All About Japanese Black Sugar and Other Sugar Alternatives

That sweet, seductive pull of sugar—who among us can resist it? As avid food lovers, indulging is part of the job. We can’t say no to a custom cocktail test or new dessert tasting for the sake of “detoxing,” but, lucky for our health, it seems the culture is more and more open to nutritious subs and swaps. Yep, we’re talkin’ sugar alternatives today! We’re giving insight on how we use classic substitutions such as honey and agave, as well as introducing you to some lesser known alternatives, like Japanese black sugar (kokutō). Let’s get our (sugar-free) sucralose on!

Japanese Black Sugar

Kokutō, also known as Japanese black sugar, is native to the Japanese island Okinawa. Similar in appearance and texture to brown sugar, black sugar has a deeply rich and malty flavor, almost bordering on savory in nature. It’s more complex on the palate than both white and brown sugar. While black sugar is indeed still a processed food (uh, duh! It’s sugar!), it’s not nearly as refined as other sugars. It retains many of the minerals often filtered out of white and brown sugar—potassium, iron, calcium and more. We had our beverage manager Tom Sierra incorporate kokutō into an orange-infused old fashioned during happy hour. Never has a happy hour drink felt so healthy!


That sweet, sweet nectar of the gods. Err, the bees. And it’s not technically a nectar, but it IS made from nectar. Because of its consistency, honey can’t always take the place of sugar. Baking, for example, is often contingent on exact ingredients. We like to use it in addition to traditional sugar. Our pistachio baklava, for example, is finished with a light, sticky drizzle of honey. Cooking, however, is a different story. Here at EC, we cater all sorts of traditional Jewish holidays and cultural celebrations (we even have a modern, plant-forward Jewish menu!), and honey is a major part of many a dish. Honey represents the hope for a sweet new year in Jewish culture. Tzimmes is an Ashkenazi Rosh Hashanah dish comprised of stewed yams, carrots, apples, dried fruit and honey.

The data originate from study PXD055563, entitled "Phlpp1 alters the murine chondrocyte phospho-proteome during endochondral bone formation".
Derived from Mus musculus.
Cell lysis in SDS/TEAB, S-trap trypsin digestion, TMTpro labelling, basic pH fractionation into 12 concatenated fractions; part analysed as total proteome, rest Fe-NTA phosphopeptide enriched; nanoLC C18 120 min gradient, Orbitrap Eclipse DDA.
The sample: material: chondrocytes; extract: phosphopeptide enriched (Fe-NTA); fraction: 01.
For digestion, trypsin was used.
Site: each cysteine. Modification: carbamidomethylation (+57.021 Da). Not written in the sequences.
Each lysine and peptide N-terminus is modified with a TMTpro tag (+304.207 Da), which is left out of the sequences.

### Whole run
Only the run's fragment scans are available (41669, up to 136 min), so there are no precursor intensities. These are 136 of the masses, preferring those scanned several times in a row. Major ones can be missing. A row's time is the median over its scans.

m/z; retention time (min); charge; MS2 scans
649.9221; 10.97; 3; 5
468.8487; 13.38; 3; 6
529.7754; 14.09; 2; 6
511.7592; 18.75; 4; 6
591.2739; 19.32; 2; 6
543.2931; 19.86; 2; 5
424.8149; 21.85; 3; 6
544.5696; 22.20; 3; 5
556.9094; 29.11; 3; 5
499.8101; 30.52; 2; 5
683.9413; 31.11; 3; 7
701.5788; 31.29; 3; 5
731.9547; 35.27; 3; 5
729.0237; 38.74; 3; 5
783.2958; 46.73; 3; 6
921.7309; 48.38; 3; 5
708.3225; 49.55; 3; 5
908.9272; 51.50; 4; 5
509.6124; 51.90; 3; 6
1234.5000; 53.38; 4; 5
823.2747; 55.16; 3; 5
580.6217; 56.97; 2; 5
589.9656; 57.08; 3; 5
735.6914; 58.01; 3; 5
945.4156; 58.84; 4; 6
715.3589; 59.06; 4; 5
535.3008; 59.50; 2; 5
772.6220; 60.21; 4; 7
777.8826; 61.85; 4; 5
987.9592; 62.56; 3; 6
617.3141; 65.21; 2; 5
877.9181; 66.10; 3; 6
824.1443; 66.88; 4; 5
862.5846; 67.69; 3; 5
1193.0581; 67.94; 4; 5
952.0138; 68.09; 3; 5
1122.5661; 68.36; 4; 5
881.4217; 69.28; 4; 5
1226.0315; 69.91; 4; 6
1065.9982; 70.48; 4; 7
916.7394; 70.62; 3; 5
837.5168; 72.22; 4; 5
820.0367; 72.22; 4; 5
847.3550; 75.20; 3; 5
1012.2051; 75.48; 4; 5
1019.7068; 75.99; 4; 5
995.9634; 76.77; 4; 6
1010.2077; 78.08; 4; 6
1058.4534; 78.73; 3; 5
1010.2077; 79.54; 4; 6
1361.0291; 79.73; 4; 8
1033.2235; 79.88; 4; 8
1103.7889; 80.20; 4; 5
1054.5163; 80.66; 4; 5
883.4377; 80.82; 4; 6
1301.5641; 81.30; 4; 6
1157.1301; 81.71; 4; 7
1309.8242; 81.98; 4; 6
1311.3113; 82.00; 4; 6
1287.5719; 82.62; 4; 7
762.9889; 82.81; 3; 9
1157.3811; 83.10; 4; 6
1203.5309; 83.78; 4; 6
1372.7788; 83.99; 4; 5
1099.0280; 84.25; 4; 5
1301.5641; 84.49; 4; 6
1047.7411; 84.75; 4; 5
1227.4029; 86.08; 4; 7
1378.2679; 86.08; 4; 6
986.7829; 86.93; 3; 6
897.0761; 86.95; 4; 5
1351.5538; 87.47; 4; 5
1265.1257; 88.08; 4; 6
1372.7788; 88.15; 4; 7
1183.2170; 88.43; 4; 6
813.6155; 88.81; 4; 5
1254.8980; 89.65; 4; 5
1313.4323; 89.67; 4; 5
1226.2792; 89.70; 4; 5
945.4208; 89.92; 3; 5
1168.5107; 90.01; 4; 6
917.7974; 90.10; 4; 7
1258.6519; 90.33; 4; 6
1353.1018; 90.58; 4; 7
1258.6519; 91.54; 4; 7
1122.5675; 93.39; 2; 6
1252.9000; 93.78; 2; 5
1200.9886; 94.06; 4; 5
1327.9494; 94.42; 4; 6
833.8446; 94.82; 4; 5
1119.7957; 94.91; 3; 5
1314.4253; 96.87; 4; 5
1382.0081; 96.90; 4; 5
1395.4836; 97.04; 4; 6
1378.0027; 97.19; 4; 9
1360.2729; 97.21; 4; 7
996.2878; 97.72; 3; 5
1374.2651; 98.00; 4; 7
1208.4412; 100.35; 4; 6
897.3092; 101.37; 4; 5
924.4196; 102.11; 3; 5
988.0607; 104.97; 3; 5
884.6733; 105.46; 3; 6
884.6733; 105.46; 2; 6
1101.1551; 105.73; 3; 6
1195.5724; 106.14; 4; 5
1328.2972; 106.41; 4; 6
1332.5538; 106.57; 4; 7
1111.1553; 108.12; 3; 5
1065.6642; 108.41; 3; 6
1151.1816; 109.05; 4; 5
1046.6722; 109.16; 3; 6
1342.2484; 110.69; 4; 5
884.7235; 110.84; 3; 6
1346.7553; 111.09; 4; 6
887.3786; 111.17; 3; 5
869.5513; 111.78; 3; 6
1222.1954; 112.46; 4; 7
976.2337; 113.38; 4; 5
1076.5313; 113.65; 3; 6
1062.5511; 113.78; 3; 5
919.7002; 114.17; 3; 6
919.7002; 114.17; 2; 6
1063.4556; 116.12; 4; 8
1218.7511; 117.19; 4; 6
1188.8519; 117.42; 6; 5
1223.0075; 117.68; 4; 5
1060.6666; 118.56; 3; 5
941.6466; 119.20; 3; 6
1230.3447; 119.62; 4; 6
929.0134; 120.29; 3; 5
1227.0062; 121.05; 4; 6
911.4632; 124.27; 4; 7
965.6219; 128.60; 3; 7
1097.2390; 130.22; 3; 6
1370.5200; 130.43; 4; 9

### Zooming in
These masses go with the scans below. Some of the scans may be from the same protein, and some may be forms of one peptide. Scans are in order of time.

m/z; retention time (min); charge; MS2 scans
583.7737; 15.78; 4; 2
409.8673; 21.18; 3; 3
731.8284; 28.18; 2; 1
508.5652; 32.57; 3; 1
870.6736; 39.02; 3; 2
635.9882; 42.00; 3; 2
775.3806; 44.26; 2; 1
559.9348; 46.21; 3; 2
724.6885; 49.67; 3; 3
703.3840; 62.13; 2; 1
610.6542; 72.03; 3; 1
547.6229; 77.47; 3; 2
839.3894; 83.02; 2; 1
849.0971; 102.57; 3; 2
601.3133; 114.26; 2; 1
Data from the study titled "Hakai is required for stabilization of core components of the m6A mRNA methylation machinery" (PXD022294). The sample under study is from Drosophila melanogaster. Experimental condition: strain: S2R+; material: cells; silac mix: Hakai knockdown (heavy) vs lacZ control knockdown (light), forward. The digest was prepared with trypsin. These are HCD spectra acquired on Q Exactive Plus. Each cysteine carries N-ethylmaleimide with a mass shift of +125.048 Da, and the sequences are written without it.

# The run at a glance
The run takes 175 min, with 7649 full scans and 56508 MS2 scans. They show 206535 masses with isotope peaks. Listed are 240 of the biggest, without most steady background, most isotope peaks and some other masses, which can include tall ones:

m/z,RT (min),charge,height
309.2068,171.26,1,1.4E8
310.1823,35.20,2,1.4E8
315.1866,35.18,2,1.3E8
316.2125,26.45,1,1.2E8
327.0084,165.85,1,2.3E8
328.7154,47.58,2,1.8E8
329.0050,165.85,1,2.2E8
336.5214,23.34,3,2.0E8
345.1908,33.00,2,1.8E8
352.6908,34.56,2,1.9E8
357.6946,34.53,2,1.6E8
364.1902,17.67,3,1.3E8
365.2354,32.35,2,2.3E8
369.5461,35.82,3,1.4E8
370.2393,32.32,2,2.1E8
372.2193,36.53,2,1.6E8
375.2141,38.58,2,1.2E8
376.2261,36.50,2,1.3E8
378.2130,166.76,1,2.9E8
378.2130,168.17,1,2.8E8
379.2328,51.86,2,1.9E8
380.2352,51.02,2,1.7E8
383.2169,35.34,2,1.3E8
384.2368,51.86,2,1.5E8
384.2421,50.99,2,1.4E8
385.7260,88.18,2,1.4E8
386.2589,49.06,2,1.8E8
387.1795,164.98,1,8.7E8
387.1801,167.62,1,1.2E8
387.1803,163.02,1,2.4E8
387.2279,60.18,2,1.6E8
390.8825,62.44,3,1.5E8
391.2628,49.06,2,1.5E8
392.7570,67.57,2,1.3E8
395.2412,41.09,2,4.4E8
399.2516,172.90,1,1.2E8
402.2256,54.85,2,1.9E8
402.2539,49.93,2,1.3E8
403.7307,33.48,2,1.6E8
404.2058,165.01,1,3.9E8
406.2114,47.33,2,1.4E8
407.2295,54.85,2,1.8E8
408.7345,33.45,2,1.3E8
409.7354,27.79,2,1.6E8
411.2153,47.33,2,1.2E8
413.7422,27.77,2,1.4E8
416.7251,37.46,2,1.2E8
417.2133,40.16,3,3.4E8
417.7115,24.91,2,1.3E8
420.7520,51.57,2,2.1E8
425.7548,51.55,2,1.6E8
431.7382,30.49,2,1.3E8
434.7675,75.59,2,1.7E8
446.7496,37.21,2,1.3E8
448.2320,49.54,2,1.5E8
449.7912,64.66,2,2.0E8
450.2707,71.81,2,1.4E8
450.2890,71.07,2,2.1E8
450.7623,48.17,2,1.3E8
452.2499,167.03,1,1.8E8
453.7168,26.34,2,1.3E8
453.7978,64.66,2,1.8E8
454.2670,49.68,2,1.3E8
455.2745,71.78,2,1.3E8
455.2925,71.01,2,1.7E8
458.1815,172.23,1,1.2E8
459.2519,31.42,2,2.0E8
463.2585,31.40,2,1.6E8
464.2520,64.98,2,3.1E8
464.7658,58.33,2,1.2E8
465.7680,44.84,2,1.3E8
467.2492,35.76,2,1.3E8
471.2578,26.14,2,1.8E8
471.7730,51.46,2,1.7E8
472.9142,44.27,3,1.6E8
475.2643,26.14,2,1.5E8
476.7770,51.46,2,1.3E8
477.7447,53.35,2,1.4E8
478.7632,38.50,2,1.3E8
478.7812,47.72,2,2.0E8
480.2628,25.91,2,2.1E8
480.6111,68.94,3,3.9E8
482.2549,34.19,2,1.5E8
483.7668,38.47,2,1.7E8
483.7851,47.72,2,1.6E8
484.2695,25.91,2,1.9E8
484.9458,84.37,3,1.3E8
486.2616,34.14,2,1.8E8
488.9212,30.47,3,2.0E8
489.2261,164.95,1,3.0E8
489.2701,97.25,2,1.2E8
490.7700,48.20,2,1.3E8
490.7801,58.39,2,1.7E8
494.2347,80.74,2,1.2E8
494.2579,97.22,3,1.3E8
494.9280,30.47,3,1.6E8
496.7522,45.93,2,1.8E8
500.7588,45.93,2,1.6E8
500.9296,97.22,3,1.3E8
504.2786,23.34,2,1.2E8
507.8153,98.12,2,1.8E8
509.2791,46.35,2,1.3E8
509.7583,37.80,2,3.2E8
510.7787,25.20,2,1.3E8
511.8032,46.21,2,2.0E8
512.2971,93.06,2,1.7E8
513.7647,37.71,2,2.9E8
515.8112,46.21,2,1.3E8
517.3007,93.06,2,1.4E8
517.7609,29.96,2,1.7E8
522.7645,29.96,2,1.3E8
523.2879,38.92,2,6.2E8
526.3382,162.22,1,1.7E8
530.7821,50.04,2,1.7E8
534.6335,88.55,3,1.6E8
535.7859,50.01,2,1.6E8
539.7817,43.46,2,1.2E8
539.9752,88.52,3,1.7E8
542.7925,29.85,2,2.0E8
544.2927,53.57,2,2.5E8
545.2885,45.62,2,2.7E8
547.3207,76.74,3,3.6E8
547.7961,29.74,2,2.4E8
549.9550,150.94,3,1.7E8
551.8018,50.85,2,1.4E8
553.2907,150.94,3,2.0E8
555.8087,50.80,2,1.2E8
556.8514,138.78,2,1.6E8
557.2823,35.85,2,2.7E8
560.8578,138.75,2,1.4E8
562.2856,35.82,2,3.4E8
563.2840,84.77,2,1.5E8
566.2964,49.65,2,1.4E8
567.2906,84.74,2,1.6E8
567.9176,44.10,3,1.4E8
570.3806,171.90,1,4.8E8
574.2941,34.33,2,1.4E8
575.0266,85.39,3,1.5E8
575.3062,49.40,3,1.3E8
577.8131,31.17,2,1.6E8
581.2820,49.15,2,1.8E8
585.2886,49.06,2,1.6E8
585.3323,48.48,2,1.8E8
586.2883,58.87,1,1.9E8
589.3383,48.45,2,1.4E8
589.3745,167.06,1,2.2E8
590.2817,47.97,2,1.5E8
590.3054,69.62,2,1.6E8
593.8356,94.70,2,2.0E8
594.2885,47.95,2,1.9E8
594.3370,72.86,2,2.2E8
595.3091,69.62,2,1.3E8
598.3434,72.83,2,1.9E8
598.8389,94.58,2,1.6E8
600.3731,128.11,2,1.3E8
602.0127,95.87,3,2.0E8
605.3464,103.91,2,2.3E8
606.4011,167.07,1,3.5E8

Agave Syrup

Sweeter than sugar. No, really! Agave nectar is thought to be, on average, about 1.5 times sweeter than sugar. So what makes it a “healthy” sugar alternative? It’s not in the processing or calorie count, but rather in the way it affects the body. Agave contains higher levels of of fructose than glucose, which means it’s lower on the glycemic index scale than sugar. In short, it’s not going to spike your blood sugar as severely—goodbye mid-afternoon crash! Agave nectar actually comes from the same plant genus as tequila, and it’s got the same taste of the tropics. We love incorporating the syrup into yummy summer drinks, like our Message in a Bottle. We combine coconut water, coconut-infused rum, fresh pineapple juice and agave nectar for a beach-ready bev.


Thoughts of that dark, sticky-sweet molasses never fail to conjure up images of Southern cooking classics—baked beans, pecan pies and a rack of ribs on the grill. Molasses is technically a byproduct of the refining process for white sugar. It’s what helps give brown sugar its depth of flavor and sandy texture. And while we love our Southern staples, molasses capable of so much more! It’s not nearly as sweet as sugar, and the darker the color of the molasses, the more bitterness present on the palate. For this reason, we like using molasses in tandem with another natural sweetener, like fruit. In the Turkish version of kasir, a meze dish of bulgur, parsley and tomato paste, we add a sour pomegranate molasses dressing.